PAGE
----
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It is possible for two parties about to enter into a relationship to enter into a legally binding financial agreement which details how “pre-relationship assets” and “matrimonial assets” will be divided in the event of separation.
It is important that both parties entering into the agreement appoint legal representatives who have experience in dealing with binding financial agreements and follow the proper procedures set out in the legislation and previous court cases. In order for an agreement to be binding it must be signed by all parties, the parties must have received independent legal advice and the court must be satisfied that it would be unjust and inequitable if the agreement were not binding on the parties.
In cases where one of the parties entering into the agreement holds a position of financial dominance over the other party, the financially dominant party should make adequate provision for the weaker party in the agreement, as it is unlikely that the Court would accept one of the parties leaving the relationship with “nothing”. Parties entering into these agreements should keep sight of the fact that the terms and conditions in the agreement should be “just and equitable” and not result in one of the parties being treated unfairly or unreasonably, as the Courts (if asked) have the power to set aside the agreements as described below.
The parties themselves can terminate the agreement by entering into a new financial agreement terminating the old agreement, or by entering into a written termination agreement to that effect.
The agreement can also be set aside by a Court if it was achieved through deceit, via unconscionable conduct (one of the parties signing cannot read or write English and no interpreter used), or non disclosure of relevant financial information. The agreement can be declared void, voidable or unenforceable, if it is impracticable, or has been frustrated (e.g. bankruptcy and no property to divide), or there has been a material change in circumstances (e.g. birth of a child). The Court can also set aside an agreement entered into for the purpose of defeating creditors (e.g. transferring your property to your spouse, to avoid creditors attempting to sell the property for payment of a debt)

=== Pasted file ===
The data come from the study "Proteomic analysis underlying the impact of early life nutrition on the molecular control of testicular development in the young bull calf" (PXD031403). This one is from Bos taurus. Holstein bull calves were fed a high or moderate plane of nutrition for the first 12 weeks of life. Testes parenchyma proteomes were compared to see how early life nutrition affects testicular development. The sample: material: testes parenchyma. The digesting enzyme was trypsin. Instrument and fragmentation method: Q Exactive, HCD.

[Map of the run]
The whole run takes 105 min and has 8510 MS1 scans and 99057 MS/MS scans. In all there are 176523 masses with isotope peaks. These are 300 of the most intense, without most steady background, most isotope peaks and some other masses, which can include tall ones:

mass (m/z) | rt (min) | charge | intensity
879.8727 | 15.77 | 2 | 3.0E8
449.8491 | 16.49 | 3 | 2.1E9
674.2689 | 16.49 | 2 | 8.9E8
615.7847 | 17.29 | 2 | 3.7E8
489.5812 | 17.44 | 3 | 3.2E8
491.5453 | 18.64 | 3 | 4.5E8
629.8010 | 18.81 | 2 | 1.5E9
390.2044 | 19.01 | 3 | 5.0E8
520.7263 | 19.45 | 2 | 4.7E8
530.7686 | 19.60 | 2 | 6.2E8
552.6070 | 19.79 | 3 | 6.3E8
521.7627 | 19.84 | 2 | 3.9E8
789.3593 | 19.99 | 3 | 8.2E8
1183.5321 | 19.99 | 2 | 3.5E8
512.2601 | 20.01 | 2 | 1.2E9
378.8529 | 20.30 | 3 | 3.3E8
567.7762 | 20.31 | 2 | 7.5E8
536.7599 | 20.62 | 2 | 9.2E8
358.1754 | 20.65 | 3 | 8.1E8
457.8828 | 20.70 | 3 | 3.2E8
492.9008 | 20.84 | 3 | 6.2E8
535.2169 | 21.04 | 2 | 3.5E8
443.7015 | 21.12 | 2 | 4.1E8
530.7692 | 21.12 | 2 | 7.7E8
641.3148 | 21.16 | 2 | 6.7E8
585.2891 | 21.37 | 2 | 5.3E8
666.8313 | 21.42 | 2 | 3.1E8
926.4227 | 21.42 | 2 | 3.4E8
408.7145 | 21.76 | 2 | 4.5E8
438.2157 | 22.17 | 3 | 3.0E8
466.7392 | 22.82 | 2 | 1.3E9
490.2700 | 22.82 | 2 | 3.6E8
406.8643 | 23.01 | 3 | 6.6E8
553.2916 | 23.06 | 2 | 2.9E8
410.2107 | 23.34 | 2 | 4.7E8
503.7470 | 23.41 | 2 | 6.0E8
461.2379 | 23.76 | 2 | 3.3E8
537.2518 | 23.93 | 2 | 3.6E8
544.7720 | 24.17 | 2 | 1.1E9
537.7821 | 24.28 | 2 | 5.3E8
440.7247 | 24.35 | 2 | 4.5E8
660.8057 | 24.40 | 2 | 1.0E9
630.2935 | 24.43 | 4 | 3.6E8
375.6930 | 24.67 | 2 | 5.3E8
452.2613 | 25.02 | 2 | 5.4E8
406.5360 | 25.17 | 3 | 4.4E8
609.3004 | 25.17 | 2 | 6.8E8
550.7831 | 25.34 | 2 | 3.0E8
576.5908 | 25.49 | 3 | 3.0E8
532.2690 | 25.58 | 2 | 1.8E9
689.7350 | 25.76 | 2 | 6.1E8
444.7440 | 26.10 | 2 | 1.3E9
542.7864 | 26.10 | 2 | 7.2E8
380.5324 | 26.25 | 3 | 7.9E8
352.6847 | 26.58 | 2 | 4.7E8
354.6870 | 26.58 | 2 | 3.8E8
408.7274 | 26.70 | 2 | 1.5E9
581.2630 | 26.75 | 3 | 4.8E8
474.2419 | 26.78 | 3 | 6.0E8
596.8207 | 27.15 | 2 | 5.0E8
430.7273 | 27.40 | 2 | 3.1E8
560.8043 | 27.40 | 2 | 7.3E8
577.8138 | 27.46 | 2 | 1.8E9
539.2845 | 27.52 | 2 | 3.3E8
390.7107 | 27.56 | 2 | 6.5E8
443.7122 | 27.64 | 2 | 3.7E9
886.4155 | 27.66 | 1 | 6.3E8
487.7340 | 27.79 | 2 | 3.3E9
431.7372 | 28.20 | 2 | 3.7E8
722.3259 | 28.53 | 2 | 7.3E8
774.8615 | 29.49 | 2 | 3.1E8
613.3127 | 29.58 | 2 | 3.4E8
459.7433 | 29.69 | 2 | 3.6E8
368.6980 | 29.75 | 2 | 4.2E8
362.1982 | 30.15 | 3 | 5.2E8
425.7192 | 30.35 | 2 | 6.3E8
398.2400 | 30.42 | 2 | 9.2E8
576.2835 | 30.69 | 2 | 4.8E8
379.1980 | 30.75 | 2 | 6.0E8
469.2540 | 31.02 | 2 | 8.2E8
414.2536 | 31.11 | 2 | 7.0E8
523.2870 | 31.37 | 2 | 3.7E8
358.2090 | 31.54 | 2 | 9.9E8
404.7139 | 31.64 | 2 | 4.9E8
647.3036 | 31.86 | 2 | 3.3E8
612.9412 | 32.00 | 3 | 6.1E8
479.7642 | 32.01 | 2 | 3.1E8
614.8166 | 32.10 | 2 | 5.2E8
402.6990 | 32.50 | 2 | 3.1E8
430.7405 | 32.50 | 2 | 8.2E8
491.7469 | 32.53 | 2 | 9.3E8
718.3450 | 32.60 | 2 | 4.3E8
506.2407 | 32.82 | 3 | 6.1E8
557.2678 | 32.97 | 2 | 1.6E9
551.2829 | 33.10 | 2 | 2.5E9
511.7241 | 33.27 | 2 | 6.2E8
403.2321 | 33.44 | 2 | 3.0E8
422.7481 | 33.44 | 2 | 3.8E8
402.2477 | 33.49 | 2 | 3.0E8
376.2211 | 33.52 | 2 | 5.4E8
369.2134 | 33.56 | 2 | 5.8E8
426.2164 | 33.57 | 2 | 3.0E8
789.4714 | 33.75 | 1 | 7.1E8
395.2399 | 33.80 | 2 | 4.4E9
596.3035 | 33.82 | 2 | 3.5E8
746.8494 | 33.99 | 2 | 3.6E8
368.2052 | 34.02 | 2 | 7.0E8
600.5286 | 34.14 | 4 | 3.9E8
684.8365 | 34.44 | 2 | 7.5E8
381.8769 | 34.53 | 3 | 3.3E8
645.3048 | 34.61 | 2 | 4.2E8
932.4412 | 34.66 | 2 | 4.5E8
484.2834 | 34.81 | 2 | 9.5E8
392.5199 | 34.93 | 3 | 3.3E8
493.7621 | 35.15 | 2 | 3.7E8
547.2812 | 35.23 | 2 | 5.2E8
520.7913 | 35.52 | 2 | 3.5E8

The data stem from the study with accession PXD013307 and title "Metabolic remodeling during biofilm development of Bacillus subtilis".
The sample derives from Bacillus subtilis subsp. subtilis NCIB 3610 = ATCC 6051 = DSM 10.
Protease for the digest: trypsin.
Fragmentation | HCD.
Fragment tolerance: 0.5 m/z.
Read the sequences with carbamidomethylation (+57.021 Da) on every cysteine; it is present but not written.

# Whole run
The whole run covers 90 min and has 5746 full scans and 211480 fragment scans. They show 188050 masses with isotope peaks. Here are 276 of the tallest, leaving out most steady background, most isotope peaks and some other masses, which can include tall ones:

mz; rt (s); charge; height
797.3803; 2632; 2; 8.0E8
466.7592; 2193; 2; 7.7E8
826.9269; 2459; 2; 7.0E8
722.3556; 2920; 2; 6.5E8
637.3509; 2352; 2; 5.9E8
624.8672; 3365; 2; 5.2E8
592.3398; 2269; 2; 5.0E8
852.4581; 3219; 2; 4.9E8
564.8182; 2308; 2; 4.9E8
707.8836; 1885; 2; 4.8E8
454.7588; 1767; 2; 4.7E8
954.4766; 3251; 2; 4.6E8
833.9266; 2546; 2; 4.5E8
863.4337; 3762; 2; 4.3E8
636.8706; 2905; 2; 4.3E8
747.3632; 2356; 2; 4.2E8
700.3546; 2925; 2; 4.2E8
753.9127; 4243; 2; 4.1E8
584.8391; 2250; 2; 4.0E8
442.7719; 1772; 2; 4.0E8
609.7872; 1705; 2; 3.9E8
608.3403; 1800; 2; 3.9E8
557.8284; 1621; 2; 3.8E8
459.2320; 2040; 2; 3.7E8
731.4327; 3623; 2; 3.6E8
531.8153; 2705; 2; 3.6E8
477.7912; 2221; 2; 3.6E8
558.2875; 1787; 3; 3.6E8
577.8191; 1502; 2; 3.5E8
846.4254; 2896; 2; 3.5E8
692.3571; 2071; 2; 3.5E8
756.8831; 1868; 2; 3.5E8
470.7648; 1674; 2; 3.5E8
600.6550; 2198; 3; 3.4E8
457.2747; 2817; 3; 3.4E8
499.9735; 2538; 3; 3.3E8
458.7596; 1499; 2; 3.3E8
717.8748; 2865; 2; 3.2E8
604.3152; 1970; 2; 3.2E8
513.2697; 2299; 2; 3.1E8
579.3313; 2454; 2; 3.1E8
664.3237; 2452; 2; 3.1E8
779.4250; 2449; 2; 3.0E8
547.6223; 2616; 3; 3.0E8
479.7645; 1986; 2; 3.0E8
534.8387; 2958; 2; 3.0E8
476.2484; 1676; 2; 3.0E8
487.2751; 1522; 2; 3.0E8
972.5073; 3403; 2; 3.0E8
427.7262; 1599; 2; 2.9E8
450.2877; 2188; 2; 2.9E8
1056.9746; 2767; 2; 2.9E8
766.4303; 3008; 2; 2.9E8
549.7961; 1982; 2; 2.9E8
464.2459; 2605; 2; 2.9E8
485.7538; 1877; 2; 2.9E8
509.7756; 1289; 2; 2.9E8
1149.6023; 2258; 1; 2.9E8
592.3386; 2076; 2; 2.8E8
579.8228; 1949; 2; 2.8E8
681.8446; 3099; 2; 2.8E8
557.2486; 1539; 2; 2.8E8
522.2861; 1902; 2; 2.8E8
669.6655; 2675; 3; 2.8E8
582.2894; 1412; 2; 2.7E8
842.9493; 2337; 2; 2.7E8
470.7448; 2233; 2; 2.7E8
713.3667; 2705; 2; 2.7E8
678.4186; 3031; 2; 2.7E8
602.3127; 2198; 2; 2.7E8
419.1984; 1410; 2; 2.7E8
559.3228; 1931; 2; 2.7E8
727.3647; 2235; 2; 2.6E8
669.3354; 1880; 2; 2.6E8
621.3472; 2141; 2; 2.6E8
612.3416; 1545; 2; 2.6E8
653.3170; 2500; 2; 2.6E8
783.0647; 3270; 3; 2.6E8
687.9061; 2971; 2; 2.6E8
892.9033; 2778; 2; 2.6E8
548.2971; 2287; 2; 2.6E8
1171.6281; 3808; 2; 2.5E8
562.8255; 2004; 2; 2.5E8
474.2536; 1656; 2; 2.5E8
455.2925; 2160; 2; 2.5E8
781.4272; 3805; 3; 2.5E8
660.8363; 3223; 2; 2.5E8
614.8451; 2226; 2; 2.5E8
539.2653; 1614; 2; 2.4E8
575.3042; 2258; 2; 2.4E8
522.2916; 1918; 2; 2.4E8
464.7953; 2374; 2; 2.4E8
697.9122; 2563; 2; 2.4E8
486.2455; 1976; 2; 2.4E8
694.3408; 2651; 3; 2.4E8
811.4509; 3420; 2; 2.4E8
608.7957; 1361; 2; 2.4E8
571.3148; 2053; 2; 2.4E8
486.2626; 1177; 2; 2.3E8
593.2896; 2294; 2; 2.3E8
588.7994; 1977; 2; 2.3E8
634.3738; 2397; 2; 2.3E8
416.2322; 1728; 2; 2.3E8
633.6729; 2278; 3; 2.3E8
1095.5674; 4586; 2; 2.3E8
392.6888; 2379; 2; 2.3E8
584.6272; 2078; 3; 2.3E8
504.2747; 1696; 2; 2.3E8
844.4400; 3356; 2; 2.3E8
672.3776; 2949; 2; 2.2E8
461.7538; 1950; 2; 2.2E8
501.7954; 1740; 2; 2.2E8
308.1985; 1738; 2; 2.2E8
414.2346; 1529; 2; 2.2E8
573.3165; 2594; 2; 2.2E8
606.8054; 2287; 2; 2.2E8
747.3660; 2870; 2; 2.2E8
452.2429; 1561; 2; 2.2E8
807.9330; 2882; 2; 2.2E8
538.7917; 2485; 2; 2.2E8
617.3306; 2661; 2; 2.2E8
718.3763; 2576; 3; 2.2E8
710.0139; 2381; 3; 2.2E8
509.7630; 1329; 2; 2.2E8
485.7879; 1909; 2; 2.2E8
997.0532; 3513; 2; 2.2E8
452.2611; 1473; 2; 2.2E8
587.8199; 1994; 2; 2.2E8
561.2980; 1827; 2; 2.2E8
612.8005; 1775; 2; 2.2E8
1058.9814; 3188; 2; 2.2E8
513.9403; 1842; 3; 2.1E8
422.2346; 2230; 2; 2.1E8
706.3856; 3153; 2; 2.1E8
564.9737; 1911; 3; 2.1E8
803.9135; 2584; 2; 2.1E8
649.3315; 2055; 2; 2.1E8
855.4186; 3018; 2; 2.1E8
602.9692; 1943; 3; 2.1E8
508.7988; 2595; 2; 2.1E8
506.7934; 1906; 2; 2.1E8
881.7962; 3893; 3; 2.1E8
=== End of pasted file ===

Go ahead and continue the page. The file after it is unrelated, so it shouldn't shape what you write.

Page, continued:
Your behaviour after signing the agreement may also impact on the enforceability of the agreement – any oral agreement , or behaving in manner contrary to the terms and conditions described in the agreement has the potential to destabilise its enforceability.
Assuming you have entered into a binding financial agreement and you have now separated, one of the parties will need to sign a “separation declaration” in order for the financial agreement to take effect. Provided the agreement is enforceable, the assets will be distributed pursuant to the time frames outlined in the agreement.